RURIK THE NORSEMAN
 THE people who lived in the central part of Rus'sia in the ninth century did not all belong to any one nation. Many
tribes had come from Asia and passed through the land, and some members of the tribes went no farther. These people were
tall and strong. They could climb cliffs which one would think only goats could scale; and they could swim across the
swiftest rivers. They taught their children that every injury must be avenged, and that it was a disgrace to forgive a
They had no idea of what it meant to be afraid, and when they went to battle, it was the same to them whether they were
fighting with some tribe as wild as themselves or with the well-trained Roman soldiers, and they had but one fashion of
attack; when the enemy drew near, the whole body flung themselves furiously upon their foes. If they had once taken any
plunder, they would die rather than give it up, no matter how useless it might be to them.
There are two good things to say about these people. The first is that they were kind to one another. The second is that
they were most hospitable. They had a custom of putting some food in sight when they left their huts, so that no chance
wayfarer need go away hungry. Indeed, their hospitality went so far that if a stranger came to them and they had no food
for him, it was regarded as entirely proper to steal whatever was needed.
They believed in a great god, whom they called the
thunder-  maker, and in a vast number of less powerful gods. They never thought of their deities as kind and gentle, but always as
fierce and savage, and they carved most hideous images, into which they believed the spirits of the gods would enter
that they might be worshipped.
After a while the wisest and bravest among them became chiefs. Still, they were a rude, savage folk, and some tribes
were more like beasts than like human beings.
SCENE IN NORTH RUSSIA.
(SHOWING THE MARSHES)
In northern Russia, around the Baltic Sea, lived people who were more fierce than these in central Russia. They were
always ready to leap into their boats and go as fast as wind and oars would carry them wherever they thought they could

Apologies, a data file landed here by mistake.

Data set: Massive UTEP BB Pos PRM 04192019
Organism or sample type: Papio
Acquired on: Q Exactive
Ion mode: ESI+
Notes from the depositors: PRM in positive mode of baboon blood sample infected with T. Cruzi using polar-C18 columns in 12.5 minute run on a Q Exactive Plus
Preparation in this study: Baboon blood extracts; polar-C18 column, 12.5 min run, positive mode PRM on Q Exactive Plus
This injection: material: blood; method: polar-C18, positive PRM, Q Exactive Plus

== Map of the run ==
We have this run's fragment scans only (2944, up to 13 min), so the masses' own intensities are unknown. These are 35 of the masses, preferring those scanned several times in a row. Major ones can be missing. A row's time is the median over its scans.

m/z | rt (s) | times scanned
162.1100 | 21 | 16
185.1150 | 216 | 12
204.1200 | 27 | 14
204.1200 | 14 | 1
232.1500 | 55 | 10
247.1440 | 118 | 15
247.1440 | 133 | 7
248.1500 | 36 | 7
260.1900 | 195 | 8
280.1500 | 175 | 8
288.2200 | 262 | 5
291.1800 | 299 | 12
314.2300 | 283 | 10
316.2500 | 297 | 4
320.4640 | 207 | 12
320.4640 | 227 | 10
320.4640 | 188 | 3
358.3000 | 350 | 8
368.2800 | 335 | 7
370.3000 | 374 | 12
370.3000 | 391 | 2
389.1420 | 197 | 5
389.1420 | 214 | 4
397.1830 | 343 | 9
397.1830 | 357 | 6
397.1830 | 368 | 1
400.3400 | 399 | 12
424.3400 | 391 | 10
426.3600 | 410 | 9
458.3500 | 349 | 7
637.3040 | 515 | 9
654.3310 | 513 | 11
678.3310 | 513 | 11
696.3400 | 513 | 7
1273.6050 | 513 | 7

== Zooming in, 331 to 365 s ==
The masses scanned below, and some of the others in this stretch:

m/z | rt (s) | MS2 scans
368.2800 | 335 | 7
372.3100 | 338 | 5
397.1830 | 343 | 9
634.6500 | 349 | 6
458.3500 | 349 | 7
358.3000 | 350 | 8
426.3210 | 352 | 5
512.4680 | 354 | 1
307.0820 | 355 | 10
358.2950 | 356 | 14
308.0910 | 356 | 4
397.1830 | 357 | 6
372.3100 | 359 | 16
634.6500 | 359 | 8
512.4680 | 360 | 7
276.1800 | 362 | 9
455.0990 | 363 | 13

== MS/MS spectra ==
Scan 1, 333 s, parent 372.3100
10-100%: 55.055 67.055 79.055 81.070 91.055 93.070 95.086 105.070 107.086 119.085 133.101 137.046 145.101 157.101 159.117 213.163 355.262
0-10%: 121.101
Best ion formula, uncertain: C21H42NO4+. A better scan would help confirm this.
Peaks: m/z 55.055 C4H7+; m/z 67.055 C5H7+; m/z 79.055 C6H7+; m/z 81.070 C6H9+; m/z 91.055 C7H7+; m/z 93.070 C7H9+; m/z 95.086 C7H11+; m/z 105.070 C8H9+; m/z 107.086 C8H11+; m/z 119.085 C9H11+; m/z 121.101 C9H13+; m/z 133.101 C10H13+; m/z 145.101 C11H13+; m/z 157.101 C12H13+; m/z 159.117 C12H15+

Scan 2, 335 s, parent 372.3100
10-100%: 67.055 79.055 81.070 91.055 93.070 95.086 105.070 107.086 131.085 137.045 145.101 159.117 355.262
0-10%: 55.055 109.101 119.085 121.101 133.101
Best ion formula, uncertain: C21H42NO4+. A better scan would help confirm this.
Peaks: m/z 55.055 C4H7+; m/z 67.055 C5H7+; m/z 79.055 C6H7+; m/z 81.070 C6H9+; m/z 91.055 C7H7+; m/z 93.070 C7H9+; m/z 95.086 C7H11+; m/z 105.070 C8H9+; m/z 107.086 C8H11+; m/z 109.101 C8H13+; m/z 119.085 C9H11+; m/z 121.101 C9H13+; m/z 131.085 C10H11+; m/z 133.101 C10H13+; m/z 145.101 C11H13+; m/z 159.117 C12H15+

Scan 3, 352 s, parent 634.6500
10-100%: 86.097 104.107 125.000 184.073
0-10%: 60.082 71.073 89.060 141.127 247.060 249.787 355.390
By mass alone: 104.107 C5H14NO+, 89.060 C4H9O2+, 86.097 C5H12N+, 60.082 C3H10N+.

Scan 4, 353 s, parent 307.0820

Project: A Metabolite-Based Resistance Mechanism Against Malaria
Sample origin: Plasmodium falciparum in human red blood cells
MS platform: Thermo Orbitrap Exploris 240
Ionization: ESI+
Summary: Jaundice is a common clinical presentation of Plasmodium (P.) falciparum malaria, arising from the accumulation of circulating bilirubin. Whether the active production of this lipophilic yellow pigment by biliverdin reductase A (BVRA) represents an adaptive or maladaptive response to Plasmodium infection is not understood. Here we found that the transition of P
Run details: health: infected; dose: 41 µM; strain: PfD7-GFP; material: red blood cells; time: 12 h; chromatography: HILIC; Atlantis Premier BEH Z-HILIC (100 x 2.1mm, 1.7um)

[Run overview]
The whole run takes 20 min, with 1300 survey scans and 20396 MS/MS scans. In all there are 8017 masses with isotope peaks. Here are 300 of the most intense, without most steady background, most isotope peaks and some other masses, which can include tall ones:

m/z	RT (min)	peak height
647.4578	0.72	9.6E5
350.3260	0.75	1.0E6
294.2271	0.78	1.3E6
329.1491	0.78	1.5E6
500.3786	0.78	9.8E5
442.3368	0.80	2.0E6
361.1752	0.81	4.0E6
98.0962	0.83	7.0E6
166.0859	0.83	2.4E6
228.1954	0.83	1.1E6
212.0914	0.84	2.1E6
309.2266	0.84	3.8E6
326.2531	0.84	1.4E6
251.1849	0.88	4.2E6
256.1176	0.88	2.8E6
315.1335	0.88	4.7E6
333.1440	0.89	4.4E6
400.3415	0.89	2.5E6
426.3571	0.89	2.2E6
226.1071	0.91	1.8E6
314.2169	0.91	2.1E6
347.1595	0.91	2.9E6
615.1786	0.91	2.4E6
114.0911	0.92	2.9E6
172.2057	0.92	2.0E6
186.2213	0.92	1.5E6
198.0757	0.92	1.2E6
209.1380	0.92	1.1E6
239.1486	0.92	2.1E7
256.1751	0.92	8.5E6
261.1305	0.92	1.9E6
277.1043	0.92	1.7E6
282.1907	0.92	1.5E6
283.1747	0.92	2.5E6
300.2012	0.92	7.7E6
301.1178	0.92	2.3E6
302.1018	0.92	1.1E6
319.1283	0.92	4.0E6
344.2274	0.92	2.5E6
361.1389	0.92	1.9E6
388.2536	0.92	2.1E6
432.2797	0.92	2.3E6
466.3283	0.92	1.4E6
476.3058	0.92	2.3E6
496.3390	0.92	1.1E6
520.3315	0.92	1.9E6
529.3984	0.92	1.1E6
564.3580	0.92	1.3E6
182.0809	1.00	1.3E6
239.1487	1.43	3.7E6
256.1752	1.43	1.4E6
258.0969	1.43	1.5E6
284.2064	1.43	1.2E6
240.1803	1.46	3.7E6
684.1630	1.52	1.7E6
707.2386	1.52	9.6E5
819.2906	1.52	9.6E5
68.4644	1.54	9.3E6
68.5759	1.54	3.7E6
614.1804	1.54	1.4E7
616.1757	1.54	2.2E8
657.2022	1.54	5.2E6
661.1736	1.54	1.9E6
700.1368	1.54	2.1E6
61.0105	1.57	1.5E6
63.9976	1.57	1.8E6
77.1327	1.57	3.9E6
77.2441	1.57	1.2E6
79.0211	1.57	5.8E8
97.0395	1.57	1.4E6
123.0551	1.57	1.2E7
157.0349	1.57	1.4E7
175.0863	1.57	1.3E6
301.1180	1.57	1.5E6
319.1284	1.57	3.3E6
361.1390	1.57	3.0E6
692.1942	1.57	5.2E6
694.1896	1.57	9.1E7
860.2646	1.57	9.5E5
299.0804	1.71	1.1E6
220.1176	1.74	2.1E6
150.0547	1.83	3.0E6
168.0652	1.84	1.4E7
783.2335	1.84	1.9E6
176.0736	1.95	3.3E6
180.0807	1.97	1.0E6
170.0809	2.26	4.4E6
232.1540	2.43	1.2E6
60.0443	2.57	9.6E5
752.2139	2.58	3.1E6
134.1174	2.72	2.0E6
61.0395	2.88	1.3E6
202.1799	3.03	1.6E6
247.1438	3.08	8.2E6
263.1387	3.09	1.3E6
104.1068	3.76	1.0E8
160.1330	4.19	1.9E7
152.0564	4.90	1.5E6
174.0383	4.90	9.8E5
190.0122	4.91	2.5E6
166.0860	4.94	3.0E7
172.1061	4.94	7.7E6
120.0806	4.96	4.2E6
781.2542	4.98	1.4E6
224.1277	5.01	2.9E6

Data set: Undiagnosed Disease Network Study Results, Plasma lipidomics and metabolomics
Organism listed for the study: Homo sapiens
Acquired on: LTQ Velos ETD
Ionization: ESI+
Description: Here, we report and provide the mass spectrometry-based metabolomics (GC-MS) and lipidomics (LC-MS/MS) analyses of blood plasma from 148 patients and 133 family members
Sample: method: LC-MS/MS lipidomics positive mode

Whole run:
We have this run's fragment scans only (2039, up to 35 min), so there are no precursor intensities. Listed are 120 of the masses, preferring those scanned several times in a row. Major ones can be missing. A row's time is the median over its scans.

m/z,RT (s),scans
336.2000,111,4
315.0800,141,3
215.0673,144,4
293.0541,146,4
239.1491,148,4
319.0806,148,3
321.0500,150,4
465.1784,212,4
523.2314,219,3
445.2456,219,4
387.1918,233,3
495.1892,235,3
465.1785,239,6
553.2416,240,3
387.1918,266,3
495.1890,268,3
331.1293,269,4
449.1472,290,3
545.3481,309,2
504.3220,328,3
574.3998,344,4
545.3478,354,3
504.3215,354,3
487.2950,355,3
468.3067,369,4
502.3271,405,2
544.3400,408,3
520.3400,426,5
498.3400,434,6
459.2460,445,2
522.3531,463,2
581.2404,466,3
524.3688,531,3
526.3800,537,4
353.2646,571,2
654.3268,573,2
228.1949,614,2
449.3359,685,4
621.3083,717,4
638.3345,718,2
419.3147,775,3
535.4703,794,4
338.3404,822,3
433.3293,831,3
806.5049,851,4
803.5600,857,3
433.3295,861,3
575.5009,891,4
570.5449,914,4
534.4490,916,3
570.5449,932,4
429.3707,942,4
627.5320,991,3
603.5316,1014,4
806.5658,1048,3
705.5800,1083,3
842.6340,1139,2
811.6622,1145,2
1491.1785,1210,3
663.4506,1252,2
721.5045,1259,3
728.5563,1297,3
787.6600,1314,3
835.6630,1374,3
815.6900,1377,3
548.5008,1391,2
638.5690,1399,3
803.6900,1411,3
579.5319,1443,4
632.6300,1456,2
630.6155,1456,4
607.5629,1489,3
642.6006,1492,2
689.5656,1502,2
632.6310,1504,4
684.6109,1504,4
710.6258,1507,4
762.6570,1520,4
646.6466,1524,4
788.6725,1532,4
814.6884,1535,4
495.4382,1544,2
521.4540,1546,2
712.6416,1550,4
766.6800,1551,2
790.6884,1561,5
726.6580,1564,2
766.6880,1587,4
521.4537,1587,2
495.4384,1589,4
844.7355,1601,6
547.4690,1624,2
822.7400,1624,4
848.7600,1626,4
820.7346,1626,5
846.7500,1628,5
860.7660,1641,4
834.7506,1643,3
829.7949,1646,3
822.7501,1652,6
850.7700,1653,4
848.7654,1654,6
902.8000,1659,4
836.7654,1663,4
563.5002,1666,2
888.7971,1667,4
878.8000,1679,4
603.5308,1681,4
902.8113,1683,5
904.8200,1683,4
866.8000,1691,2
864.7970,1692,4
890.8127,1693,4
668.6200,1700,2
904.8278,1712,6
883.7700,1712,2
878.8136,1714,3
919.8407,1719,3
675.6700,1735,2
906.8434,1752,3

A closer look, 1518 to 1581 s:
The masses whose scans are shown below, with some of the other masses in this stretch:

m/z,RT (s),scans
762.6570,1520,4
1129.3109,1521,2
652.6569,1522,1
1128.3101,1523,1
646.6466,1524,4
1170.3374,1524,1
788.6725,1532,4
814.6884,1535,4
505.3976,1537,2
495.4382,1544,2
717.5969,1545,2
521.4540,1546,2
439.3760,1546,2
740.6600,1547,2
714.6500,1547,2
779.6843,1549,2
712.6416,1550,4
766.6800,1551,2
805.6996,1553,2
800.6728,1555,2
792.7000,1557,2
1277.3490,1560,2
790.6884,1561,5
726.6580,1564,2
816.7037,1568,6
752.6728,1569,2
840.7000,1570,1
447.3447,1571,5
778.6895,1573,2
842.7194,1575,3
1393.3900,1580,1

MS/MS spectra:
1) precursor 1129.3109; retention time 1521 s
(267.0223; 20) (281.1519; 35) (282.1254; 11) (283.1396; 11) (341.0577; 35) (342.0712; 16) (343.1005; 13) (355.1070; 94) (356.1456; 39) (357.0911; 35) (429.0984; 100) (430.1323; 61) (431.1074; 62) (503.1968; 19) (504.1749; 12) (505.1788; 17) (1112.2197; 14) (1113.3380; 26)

find plunder. These were the people whom the English called Danes. They were also called Northmen or Norse'men,
because they came from the north, and Vi'kings, which meant pirates. Some of them entered the service of the
emperors at Constantinople. They were most loyal bodyguards and they could be trusted freely with the keys of both
palace and treasury. In battle they were valuable friends, but sometimes the officers must have been a little puzzled to
know how to manage them. Once the odds
 were so much against them that the Greek commander, whose allies they were, sent a herald to them to ask, "Will you
fight, or will you retreat?" "We will fight," the Northmen shouted; and one of them was so enraged at the suggestion of
retreat that he gave the herald's horse such a blow with his fist as to strike it dead.
The Northmen usually went to Constantinople by launching their boats in the headwaters of the Dnie'per River and
floating down to the Black Sea. They had seen a good deal of the world, and they were bright and keen. They succeeded in
making the people of central Russia pay them tribute. According to the old story, there came a time when the people
determined not to pay it any longer. They united and drove the Northmen away. But they did not stay united. They
quarreled among themselves, for each man did whatever he chose and
 no one cared for the rights of his neighbor. It is said that one among them who was wiser than the rest saw that they
needed some power to govern them. He knew how much more civilized the Northmen were, and he persuaded several of the
tribes about him to send envoys to the Russ, a tribe of Northmen, to say, "Our country is large and rich, but we have no
order. Do you come and rule over us." A Northman named Ru'rik and his two brothers said, "We will come;" and the
three set out with their followers, all well armed, as were those who had come as envoys. Rurik built his stronghold at
Nov-go-rod'; one brother went farther south, and the other farther northeast. After a year or two, the younger
brothers died and Rurik was left to rule alone. He chose men whom he could trust and gave them land. In return, they
built fortresses and helped him to keep peace in the land, to govern the unruly tribes, and to teach them to obey. As
soon as he had them well in hand, he conquered neighboring tribes; and so his little kingdom grew rapidly, until it
became a large kingdom, which took the name of Russia from the Russ tribe. Rurik himself was now called ve'li-ki
kni-as', or grand-prince.
After Rurik had reigned for seventeen years, he died, leaving his throne to his little son. So it was that the first
ruler of Russia
 was a bold and daring warrior, and the second a boy only four years old.
The people of early Russia. — Their behavior in war. — Their good qualities. — Their gods. — The Danes as allies. — The people of
Russia pay them tribute. — The coming of Rurik. — His rule.
Hundreds of additional titles available for
online reading when you join Gateway to the Classics